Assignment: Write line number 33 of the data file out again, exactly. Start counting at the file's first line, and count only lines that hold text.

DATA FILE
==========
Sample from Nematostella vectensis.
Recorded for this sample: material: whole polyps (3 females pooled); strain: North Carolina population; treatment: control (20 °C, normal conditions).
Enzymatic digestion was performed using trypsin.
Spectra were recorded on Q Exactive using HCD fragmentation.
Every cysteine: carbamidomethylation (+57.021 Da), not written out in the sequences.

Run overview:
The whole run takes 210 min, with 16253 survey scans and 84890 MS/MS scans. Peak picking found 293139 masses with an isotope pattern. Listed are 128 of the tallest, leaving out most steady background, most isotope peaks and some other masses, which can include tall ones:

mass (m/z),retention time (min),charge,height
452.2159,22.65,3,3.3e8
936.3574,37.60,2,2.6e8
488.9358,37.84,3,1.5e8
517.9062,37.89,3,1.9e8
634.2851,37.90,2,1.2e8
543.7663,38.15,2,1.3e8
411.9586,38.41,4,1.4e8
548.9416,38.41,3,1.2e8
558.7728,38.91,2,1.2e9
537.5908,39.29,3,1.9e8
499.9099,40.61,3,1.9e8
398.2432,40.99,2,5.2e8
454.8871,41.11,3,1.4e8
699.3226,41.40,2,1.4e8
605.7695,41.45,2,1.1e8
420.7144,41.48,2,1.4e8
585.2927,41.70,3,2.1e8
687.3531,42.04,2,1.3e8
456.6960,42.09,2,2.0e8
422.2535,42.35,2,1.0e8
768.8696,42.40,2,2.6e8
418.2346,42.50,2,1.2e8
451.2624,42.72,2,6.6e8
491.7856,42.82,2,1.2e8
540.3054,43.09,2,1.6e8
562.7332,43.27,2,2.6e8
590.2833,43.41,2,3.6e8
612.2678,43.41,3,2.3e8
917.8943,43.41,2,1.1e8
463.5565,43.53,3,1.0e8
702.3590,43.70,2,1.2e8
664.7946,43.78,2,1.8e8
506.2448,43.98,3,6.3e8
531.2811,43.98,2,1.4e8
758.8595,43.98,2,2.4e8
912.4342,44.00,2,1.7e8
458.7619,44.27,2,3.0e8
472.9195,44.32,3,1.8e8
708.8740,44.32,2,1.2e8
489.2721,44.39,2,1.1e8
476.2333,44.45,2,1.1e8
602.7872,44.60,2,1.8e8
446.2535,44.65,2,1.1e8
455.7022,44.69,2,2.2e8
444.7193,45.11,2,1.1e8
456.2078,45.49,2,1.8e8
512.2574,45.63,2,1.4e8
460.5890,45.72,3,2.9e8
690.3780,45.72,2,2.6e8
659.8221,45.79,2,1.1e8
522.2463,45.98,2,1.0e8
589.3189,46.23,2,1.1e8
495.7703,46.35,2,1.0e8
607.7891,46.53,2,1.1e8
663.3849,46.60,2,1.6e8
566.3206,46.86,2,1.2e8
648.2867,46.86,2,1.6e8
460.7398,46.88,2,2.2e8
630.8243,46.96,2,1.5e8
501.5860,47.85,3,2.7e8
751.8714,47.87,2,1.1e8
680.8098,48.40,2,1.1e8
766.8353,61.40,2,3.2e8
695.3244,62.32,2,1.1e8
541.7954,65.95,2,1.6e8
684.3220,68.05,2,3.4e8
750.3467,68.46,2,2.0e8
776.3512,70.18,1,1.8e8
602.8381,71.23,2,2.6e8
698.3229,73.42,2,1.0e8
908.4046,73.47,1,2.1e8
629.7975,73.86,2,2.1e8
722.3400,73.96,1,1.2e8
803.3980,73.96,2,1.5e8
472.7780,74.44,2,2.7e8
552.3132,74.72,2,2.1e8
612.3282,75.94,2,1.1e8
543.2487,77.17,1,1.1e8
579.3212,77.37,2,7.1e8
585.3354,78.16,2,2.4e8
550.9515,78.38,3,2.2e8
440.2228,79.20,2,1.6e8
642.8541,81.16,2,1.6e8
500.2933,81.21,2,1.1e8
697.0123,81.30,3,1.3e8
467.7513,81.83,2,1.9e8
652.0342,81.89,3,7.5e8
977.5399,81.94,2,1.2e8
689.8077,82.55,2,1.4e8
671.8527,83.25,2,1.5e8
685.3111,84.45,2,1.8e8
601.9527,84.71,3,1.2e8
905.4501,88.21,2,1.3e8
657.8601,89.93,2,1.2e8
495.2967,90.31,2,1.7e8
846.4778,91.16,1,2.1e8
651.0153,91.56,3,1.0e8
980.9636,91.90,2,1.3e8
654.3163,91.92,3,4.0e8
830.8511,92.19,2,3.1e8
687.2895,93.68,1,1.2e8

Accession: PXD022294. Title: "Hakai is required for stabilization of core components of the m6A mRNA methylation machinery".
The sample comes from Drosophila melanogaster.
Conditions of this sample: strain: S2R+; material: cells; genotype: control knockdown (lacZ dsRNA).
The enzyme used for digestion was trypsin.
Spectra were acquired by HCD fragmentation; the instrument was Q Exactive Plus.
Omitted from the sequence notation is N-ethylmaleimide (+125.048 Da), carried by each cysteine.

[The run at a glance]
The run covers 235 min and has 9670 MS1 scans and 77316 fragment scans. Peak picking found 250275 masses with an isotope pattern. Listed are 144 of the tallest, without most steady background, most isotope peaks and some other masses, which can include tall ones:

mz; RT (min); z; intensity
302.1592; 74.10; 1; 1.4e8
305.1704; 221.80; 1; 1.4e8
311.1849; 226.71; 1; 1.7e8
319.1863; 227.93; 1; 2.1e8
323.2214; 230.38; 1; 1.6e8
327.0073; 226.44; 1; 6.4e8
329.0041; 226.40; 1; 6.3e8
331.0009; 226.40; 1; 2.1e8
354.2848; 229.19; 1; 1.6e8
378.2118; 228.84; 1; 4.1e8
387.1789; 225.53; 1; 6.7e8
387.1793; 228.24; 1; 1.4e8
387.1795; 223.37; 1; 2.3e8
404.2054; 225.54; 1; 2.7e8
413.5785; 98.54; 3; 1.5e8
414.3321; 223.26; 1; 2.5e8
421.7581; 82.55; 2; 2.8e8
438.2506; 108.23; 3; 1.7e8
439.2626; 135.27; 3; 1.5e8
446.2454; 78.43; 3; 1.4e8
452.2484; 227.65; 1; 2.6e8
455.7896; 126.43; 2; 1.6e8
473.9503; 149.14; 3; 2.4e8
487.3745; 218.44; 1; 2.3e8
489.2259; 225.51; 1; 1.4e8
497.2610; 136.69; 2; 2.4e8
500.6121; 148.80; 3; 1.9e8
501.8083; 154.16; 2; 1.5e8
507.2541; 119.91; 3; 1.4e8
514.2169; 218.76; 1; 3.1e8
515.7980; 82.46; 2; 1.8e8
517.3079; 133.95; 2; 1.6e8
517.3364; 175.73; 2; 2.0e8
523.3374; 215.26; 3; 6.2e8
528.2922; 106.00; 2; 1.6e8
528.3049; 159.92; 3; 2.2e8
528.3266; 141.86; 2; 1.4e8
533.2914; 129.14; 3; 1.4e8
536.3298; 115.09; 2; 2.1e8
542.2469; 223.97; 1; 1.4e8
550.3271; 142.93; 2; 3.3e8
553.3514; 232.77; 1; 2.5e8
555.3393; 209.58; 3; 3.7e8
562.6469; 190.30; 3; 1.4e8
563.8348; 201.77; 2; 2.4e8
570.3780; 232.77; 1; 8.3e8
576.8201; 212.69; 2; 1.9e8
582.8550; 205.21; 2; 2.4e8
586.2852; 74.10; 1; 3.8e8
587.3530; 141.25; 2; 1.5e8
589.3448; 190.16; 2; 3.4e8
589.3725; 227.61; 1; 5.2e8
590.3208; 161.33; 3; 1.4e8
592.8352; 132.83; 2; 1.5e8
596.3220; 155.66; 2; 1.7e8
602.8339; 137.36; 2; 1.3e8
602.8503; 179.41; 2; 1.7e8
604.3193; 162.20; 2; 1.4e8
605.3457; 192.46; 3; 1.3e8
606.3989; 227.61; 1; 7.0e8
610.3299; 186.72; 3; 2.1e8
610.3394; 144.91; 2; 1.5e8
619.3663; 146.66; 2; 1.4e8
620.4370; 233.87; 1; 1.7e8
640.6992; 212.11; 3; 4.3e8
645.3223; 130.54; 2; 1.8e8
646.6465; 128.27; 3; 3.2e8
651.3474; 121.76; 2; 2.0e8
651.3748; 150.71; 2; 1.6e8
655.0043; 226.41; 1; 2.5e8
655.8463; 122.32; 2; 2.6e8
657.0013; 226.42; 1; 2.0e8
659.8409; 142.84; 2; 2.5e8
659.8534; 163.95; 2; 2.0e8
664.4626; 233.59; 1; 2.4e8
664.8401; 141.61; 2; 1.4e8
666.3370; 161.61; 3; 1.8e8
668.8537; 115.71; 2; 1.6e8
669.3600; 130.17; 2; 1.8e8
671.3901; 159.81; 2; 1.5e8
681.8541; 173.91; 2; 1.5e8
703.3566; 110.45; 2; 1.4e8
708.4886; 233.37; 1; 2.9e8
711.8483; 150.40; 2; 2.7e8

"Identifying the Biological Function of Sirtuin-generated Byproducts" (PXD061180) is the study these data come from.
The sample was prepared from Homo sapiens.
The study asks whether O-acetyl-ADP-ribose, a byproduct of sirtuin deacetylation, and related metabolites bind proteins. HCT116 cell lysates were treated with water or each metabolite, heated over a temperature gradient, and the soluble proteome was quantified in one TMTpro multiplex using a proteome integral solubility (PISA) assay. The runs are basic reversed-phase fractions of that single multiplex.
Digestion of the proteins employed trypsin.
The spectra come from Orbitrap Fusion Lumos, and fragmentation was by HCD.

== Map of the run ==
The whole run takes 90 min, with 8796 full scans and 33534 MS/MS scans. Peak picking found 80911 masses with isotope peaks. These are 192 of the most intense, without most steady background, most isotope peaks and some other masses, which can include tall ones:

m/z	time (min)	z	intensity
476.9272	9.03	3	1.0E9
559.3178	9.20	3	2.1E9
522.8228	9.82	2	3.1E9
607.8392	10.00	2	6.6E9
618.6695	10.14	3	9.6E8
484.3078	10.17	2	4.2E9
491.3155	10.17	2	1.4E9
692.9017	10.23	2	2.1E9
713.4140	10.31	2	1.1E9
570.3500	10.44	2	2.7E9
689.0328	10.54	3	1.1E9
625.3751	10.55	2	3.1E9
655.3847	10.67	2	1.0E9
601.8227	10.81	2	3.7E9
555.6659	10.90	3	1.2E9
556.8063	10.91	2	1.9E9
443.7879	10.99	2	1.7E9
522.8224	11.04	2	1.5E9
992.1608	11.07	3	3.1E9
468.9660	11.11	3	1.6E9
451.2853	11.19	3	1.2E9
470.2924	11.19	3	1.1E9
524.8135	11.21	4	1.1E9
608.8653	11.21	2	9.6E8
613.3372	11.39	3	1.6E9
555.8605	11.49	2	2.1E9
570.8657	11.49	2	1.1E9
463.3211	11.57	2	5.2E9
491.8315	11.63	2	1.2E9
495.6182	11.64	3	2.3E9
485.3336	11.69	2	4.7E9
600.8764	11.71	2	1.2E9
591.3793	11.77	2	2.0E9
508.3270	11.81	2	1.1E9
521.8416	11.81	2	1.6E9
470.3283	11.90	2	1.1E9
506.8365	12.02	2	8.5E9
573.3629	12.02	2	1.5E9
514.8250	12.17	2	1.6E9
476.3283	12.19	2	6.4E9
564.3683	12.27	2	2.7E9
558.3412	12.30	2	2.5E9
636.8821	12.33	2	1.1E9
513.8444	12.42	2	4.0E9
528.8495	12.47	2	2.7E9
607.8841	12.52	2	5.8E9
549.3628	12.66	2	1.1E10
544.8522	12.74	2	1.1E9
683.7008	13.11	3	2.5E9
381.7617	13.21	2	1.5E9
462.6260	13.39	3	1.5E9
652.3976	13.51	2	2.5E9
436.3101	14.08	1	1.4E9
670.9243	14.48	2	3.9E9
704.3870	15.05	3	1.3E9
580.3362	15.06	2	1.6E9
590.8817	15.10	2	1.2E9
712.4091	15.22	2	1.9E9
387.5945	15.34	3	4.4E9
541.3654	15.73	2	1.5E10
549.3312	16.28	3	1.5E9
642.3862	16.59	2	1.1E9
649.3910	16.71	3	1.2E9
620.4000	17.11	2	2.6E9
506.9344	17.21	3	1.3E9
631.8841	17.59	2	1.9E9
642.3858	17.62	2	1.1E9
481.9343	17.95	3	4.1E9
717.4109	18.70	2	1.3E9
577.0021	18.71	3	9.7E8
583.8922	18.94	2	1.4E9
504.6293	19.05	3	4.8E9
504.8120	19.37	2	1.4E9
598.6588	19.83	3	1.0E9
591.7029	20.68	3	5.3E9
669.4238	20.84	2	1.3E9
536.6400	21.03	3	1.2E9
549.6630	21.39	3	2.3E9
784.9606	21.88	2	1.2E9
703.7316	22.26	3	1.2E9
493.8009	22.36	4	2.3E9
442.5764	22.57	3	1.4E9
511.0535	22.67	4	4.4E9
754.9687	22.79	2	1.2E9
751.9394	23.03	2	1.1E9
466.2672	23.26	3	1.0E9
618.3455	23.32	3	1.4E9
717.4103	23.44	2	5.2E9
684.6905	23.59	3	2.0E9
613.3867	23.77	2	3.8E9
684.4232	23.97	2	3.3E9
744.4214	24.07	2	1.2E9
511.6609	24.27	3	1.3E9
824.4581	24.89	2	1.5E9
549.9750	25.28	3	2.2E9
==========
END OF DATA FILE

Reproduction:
540.3054,43.09,2,1.6e8